(S04E15) "I don't like a guy who thinks a purple heart gives him a free pass." - Colby
Well there's something you don't see too often on Numb3rs - resurrecting an old case from a previous episode. Usually, this show is pretty self-contained. Each week it's a wrap. Despite the fact that the last time we saw Clay Porter was when he escaped, his story still felt finished. But the writers took one small detail about his past and turned it into a pretty solid episode.
(S04E14) "Good morning! This is Charles Eppes. I'm in pursuit of a burgundy-ish, sort of merlot colored...um, well, what kind of car would you say that is?" - Charlie
I've got to honest, and I never thought I'd say it, but I've really enjoyed the return of Numb3rs. I can't decide if it's just because we haven't had new episodes in so long or it's because these new episodes are actually better, but I'm loving it. I even gave up reviewing Numb3rs last season because it got so stale and I reached a point where I had nothing new to say each week.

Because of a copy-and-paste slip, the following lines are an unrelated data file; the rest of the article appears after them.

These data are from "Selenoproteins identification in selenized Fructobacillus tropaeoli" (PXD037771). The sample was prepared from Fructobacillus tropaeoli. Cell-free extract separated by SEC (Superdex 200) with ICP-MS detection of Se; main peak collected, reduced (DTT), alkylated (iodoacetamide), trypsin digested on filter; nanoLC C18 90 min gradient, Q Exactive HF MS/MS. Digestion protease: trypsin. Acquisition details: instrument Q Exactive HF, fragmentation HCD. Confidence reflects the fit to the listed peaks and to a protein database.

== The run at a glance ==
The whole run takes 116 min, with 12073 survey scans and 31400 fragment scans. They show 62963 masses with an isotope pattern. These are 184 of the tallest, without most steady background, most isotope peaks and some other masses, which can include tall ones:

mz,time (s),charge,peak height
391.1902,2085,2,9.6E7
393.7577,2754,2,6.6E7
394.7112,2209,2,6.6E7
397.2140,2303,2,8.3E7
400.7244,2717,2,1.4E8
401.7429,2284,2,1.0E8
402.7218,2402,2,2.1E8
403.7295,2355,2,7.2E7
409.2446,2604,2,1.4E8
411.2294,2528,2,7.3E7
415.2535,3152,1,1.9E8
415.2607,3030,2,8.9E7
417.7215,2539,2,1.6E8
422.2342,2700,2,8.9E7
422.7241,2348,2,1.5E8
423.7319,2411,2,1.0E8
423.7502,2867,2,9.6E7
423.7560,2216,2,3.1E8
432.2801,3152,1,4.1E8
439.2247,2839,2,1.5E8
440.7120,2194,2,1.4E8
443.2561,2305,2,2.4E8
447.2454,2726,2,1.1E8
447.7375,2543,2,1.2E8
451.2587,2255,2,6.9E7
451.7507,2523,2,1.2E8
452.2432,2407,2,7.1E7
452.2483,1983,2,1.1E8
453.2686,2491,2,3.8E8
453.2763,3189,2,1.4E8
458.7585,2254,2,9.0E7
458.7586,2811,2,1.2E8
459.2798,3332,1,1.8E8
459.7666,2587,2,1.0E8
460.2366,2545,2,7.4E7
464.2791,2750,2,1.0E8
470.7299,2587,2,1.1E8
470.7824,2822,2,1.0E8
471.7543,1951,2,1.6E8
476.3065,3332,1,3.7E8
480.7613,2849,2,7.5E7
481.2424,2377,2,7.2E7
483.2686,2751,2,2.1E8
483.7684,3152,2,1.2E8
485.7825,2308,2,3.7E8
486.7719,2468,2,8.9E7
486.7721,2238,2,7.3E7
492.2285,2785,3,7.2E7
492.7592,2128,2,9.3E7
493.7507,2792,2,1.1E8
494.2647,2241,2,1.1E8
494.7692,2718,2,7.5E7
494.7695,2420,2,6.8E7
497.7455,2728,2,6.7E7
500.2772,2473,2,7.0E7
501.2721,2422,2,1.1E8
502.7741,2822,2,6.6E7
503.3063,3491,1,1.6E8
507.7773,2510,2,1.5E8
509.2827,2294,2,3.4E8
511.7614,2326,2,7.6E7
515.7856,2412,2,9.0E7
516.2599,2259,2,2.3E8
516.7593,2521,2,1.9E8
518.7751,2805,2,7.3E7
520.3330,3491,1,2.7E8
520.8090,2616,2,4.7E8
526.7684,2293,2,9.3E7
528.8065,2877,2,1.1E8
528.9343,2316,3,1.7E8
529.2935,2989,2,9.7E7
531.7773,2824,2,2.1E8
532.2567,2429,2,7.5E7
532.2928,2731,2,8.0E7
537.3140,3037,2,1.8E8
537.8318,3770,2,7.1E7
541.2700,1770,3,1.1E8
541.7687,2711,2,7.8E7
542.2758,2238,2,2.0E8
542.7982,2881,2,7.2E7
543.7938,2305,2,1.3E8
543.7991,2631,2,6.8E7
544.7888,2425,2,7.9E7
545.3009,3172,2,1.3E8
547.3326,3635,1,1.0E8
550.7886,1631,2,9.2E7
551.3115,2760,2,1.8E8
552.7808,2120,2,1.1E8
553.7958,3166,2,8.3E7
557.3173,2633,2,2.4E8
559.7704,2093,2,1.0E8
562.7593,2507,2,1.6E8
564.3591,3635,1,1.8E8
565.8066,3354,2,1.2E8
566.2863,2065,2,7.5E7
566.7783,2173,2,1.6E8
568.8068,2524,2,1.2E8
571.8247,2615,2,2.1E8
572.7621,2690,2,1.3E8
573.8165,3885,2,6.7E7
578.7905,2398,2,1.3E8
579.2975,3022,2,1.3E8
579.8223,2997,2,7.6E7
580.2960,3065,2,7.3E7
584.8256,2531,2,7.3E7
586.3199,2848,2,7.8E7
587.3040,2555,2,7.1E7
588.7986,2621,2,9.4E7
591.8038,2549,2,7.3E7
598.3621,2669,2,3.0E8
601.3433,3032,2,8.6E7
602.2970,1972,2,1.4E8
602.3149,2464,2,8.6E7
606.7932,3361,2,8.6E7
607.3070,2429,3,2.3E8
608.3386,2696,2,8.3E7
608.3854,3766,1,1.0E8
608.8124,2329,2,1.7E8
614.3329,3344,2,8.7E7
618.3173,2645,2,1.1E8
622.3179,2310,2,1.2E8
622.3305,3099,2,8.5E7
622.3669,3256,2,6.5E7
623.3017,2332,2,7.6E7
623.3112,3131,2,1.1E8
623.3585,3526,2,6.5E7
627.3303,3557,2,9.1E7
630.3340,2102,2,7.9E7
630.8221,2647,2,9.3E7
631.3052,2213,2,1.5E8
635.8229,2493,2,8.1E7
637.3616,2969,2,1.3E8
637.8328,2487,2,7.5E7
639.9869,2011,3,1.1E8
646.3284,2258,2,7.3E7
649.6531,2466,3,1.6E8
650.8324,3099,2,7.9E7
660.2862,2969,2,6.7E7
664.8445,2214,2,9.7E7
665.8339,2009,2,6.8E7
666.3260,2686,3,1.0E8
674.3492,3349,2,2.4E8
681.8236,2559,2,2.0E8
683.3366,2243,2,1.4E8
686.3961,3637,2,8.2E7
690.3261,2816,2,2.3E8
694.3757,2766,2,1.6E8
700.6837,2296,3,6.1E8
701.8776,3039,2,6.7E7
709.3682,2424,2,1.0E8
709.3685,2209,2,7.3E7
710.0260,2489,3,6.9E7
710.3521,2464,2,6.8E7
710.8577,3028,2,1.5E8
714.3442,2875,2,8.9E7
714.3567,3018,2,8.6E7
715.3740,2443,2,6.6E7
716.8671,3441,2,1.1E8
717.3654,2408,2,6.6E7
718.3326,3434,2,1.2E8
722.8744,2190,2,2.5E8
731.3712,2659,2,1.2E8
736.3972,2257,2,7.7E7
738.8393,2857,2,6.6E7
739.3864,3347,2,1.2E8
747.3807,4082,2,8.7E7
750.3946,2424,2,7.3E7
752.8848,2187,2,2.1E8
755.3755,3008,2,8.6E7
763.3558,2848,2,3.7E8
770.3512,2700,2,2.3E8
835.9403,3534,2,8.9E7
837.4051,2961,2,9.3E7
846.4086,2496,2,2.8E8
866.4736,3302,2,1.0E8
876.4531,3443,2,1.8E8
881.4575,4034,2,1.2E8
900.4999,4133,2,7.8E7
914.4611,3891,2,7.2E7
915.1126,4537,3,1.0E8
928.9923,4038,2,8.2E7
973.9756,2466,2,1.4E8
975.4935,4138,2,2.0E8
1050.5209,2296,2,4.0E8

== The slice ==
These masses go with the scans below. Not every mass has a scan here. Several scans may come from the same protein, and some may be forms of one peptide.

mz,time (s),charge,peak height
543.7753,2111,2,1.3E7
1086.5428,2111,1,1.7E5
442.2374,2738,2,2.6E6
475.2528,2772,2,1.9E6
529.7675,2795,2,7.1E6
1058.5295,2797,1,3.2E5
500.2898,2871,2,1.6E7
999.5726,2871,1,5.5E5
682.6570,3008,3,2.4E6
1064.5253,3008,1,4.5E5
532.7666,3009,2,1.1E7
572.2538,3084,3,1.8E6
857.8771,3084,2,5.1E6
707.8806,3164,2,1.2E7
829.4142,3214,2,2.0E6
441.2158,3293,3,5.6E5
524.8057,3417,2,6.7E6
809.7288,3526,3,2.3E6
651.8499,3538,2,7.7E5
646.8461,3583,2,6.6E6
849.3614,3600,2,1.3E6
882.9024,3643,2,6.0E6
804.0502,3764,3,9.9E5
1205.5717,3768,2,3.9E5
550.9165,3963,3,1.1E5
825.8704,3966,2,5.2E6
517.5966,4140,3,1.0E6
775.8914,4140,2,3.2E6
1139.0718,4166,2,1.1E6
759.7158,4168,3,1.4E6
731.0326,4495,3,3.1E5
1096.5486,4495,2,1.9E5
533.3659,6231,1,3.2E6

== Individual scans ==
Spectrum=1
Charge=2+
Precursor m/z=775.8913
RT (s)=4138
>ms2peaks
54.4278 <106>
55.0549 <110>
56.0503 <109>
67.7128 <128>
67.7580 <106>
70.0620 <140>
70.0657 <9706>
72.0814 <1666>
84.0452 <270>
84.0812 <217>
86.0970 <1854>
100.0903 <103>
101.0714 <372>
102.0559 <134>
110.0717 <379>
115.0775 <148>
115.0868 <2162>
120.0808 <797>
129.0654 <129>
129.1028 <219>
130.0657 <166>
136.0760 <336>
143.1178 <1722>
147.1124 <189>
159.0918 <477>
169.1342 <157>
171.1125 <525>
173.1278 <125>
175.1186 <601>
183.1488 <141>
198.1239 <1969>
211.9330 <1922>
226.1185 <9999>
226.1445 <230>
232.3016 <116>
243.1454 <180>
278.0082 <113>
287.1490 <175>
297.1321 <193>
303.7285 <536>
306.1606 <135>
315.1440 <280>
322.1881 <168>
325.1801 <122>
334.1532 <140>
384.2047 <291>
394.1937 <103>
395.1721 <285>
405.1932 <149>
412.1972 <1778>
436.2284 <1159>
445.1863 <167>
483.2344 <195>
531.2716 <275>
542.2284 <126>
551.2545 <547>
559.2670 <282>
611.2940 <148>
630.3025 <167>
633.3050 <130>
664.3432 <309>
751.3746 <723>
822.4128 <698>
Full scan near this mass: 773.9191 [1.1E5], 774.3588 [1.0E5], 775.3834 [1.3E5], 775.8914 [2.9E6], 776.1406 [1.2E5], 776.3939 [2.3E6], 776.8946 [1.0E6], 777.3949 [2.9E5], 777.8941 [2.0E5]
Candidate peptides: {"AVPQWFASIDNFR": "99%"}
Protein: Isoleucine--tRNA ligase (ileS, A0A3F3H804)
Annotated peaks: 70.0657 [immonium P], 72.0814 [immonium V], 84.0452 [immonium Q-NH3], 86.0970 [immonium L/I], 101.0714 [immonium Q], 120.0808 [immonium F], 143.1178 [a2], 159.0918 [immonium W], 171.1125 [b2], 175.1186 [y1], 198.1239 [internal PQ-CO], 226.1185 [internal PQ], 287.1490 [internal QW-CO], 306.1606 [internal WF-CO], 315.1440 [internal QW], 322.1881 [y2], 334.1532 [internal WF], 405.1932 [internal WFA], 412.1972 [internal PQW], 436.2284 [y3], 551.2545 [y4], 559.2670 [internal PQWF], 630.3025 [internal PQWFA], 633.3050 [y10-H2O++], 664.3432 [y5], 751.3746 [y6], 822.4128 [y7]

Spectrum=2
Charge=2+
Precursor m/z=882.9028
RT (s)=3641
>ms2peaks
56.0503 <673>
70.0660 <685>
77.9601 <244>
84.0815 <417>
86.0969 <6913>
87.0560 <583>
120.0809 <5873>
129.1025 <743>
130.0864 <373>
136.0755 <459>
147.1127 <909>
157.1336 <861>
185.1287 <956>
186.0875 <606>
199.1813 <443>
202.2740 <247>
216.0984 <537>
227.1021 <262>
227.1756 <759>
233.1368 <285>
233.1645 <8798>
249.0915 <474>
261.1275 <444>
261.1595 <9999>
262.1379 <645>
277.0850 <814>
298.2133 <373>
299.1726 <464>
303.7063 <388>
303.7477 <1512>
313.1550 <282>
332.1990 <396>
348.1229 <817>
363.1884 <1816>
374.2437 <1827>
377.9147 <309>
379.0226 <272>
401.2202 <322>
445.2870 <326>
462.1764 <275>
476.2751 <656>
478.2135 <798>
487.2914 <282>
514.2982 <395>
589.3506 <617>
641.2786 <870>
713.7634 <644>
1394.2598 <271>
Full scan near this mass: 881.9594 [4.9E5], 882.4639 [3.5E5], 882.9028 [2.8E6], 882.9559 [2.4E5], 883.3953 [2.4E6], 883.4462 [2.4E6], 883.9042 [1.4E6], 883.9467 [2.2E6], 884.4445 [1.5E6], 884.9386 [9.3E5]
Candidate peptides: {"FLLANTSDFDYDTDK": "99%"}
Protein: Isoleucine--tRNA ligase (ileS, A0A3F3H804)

Something has changed though. It's not because the plots are unique and different, that's for sure. This entire episode pretty much mirrored last week's ep of CSI. A gang boss up for trial was sending coded messages to take out key witnesses and enemies and in each show, the ADA in charge of the cases became the next target. On CSI, the boss was using his urine to tint pages of library books with messages. Here, we had a guy using chess lessons to send out his wishes. Other than that, same plot.